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SONAR sightings for March 18: Chicago to Atlanta, shipper update, more

The highlights from Friday’s SONAR reports are below. For more information on SONAR — the fastest freight-forecasting platform in the industry — or to request a demo, click here. Also, be sure to check out the latest SONAR update, TRAC — the freshest spot rate data in the industry.

Lane to watch: Chicago to Atlanta

Overview: Domestic intermodal volume hit its highest level in the past year as carriers protect intermodal capacity for contracted shippers. 

Highlights:

  • The average spot rate that brokers are paying for dry van capacity has declined 5% in the past month to an average of $4.06/mile, including fuel surcharges.  
  • Meanwhile, the average intermodal spot rate to move 53-foot containers door to door increased 2.2% in the past month to $3.84/mile, including fuel.   
  • Domestic intermodal volume in the lane hit its highest level in the past year with an average of 308 loaded containers moving daily in the past week. 

What does this mean for you?           

Brokers: Brokers may want to cut their bids slightly to preserve margins given the downward trajectory of dry van spot rates in the lane. When negotiating with carriers, brokers should keep in mind that the average rate that other brokers are paying for dry van capacity in the lane according to FreightWaves TRAC is $4.06/mile with $4.33/mile and $3.81/mile representing rates in the 67th and 33rd percentiles, respectively. All rates include fuel surcharges.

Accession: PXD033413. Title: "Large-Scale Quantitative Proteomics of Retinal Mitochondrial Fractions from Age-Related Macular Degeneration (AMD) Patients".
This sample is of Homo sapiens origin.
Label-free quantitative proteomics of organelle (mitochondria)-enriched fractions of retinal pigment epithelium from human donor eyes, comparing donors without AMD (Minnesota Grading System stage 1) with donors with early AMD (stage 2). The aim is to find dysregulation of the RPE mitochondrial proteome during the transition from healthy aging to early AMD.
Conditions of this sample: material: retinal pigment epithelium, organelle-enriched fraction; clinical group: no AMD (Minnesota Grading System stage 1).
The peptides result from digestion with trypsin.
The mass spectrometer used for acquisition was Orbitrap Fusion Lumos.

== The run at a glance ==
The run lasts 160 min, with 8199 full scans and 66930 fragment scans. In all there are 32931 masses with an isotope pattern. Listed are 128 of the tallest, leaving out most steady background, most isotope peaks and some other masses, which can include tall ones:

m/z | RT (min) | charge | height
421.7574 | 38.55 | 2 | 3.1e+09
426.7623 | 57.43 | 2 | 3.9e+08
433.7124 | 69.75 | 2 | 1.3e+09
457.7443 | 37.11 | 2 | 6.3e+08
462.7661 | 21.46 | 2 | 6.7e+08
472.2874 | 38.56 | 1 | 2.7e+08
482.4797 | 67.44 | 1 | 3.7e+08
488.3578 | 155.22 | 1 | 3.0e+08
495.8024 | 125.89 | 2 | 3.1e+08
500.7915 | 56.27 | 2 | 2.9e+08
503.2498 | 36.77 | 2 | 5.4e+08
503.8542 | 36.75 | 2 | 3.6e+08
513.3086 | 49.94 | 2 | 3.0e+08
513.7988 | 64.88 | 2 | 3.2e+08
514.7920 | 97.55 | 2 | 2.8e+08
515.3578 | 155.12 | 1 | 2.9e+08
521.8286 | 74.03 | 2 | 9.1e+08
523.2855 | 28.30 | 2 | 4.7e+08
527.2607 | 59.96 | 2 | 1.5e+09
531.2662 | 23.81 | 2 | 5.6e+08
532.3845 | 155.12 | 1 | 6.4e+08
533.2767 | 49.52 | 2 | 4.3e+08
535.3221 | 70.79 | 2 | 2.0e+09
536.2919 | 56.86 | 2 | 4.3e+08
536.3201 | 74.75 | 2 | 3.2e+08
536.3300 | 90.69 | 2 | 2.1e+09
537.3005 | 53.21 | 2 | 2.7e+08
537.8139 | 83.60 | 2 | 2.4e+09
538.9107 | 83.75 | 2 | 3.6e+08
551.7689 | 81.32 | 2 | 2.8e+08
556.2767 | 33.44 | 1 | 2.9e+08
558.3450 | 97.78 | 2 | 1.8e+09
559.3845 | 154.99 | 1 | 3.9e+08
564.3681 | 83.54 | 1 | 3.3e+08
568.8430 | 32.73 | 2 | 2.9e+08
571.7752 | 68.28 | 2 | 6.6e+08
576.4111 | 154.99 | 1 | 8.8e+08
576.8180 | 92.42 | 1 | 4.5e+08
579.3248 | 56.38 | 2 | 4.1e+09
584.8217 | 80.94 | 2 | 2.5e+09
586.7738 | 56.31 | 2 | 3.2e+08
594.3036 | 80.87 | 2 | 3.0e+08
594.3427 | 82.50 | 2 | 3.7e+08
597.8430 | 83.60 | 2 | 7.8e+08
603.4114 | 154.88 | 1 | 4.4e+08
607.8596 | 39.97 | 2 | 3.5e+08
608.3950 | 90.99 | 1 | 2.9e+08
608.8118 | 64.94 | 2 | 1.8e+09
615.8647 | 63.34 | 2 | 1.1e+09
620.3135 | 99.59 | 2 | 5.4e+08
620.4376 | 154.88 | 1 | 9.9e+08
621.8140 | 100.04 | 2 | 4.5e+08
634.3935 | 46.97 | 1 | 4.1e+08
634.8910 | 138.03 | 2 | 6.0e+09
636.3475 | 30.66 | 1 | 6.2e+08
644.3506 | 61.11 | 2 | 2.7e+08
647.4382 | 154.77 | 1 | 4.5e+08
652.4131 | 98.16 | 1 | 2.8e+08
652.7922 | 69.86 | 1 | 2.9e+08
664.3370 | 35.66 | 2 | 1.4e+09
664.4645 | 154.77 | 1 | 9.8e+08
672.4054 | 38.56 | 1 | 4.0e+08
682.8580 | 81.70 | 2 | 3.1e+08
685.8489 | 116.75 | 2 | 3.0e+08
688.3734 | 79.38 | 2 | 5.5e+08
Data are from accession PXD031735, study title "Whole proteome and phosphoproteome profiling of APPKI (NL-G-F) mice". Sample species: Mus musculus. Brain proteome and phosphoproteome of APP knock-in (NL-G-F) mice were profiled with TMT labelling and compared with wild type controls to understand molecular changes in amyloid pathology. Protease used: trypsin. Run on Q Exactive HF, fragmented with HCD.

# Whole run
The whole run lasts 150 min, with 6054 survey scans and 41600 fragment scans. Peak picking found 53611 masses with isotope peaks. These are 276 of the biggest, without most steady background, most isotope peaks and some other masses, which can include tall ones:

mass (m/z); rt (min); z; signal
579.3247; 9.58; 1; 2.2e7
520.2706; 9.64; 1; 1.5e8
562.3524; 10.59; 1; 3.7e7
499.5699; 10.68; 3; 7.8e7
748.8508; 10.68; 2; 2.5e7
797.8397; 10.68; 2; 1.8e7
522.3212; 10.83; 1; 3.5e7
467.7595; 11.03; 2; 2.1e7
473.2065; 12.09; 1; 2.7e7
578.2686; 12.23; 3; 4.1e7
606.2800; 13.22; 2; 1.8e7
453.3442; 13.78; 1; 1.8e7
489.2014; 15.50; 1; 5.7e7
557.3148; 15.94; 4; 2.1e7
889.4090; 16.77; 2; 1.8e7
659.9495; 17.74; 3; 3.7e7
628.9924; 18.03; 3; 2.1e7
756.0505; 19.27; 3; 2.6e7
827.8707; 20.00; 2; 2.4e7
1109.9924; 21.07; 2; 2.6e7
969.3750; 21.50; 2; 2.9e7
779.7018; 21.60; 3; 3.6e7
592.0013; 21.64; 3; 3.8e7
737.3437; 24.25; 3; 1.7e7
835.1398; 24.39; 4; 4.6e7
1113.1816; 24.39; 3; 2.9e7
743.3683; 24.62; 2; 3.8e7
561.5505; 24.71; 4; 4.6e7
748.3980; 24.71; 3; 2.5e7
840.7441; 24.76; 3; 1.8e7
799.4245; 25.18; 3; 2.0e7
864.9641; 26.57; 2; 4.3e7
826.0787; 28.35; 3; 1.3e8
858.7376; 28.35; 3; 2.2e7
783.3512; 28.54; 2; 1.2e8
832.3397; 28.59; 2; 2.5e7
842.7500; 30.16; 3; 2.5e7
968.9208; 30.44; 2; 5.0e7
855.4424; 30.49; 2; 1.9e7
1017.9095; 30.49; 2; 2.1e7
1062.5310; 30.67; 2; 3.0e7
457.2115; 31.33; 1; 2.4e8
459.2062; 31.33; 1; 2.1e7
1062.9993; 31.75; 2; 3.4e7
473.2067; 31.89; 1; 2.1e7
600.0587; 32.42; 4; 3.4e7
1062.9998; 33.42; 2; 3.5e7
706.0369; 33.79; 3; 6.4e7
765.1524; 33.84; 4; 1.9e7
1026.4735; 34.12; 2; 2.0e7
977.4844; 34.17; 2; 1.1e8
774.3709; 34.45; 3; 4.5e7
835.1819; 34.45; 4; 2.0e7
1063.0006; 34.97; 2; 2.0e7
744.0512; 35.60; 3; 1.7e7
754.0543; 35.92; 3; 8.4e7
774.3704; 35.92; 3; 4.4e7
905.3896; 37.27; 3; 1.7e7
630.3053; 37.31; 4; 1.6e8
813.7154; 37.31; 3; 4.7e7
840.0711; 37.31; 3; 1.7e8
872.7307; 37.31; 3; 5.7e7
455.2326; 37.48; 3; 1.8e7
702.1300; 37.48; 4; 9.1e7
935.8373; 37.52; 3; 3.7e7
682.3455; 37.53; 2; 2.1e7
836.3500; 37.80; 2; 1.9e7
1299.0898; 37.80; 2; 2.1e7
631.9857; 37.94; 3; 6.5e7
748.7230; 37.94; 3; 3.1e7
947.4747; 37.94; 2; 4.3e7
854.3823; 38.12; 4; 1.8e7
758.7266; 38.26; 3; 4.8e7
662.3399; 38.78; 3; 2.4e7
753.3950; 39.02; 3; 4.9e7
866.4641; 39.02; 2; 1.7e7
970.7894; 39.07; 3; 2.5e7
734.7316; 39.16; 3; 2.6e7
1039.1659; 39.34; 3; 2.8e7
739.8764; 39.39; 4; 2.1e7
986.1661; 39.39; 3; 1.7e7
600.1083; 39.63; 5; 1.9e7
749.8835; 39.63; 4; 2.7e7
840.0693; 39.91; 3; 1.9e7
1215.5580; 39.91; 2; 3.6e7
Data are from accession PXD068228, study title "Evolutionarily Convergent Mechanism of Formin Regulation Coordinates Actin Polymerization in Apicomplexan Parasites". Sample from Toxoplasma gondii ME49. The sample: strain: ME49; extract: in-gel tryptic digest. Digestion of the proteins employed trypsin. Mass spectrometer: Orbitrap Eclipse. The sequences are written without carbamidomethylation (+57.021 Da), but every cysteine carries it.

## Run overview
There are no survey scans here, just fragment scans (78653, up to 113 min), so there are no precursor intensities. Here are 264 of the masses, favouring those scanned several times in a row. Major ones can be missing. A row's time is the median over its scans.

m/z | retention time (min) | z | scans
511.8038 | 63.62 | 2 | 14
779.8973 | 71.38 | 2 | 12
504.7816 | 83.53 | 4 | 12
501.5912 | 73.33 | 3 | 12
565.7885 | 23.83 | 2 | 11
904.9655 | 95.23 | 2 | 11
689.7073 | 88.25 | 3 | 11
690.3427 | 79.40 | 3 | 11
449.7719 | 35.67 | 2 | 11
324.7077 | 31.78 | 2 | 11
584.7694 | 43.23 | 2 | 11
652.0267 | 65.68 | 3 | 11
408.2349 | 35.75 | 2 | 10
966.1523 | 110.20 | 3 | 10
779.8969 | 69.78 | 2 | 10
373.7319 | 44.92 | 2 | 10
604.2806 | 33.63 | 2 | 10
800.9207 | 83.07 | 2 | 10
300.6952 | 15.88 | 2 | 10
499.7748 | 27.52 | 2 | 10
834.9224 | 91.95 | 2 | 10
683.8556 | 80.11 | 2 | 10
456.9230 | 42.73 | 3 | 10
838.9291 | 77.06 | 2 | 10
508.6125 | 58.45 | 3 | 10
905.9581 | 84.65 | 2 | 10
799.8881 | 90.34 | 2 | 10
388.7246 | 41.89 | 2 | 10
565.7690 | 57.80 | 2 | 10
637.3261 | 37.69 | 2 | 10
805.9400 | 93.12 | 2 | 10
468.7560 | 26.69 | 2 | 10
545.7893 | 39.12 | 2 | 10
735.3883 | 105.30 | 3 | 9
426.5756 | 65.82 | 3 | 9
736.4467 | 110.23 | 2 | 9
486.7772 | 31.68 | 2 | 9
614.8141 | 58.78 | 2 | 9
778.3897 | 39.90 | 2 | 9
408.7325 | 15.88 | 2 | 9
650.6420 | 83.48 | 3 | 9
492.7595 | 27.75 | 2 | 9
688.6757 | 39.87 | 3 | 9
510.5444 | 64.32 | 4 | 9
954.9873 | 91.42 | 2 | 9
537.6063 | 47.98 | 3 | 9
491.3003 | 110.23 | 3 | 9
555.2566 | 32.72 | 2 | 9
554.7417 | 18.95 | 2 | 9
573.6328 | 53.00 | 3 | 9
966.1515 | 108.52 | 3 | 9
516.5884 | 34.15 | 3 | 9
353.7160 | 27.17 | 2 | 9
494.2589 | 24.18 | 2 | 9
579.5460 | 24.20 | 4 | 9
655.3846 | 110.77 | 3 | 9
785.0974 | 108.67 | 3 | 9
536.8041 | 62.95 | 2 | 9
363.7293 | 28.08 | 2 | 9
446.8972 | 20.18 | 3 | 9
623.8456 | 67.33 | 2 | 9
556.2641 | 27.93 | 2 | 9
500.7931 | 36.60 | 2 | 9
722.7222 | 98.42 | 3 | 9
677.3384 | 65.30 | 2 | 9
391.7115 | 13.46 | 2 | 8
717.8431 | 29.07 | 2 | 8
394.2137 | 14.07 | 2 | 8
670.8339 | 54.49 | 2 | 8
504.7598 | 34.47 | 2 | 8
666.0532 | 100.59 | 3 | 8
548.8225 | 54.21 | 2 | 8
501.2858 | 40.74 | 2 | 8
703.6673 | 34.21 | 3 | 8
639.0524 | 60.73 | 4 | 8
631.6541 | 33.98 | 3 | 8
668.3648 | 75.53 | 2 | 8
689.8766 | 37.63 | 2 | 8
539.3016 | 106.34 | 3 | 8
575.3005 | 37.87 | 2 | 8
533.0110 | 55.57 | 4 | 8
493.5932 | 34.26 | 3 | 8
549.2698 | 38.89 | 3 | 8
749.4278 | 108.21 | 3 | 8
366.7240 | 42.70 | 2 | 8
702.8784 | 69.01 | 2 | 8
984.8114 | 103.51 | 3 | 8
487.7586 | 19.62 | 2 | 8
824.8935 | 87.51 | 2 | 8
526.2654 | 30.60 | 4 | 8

Carriers: When intermodal spot rates are priced close to dry van spot rates, highway carriers will likely not face any meaningful competition from intermodal for spot loads. But a falling van tender rejection rate in the lane means that there will be fewer spot loads available for carriers. Meanwhile, heading to the Atlanta market is a mixed bag for carriers; the Atlanta market is not as tight as most, but it remains a headhaul market.  

Shippers: As domestic intermodal volume hits its highest level since last spring, intermodal service levels have improved for shippers with contracts in place. Meanwhile, the 5% spread between door-to-door intermodal and dry van spot rates is probably not enough to entice many spot shippers to use rail intermodal. 


Watch: Shipper Update


Lane to watch: Columbia, South Carolina, to Houston

Overview: Spot rates rise as tender rates fall; carriers seek higher rates to offset lower outbound load volumes in Houston. 

Highlights:

  • Spot rates increased this past week from $2.51/mile to $2.58/mile, as declining tender rejections and outbound load volumes decreased. 
  • Outbound tender rejections from Columbia to Houston fell from early March highs of around 18.5% to 10.16% as the Columbia market fell from 20.5% to 12.70%. 
  • Columbia outbound tender volumes edged downward from around 140 bps in early March to 127.07, while Houston outbound tender volumes decreased from around 325 bps in early March to 292.51 currently.

What does this mean for you?

Brokers: Freight volumes appear to be decreasing in both markets (possibly due to rising fuel costs), forcing many shippers to reduce volumes against the backdrop of rising transportation spend. The upward movement in spot rates over the past week appears to be influenced by these falling outbound tender rejection and volume levels, with the Columbia to Houston lane presenting an opportunity to push down rates and increase margins.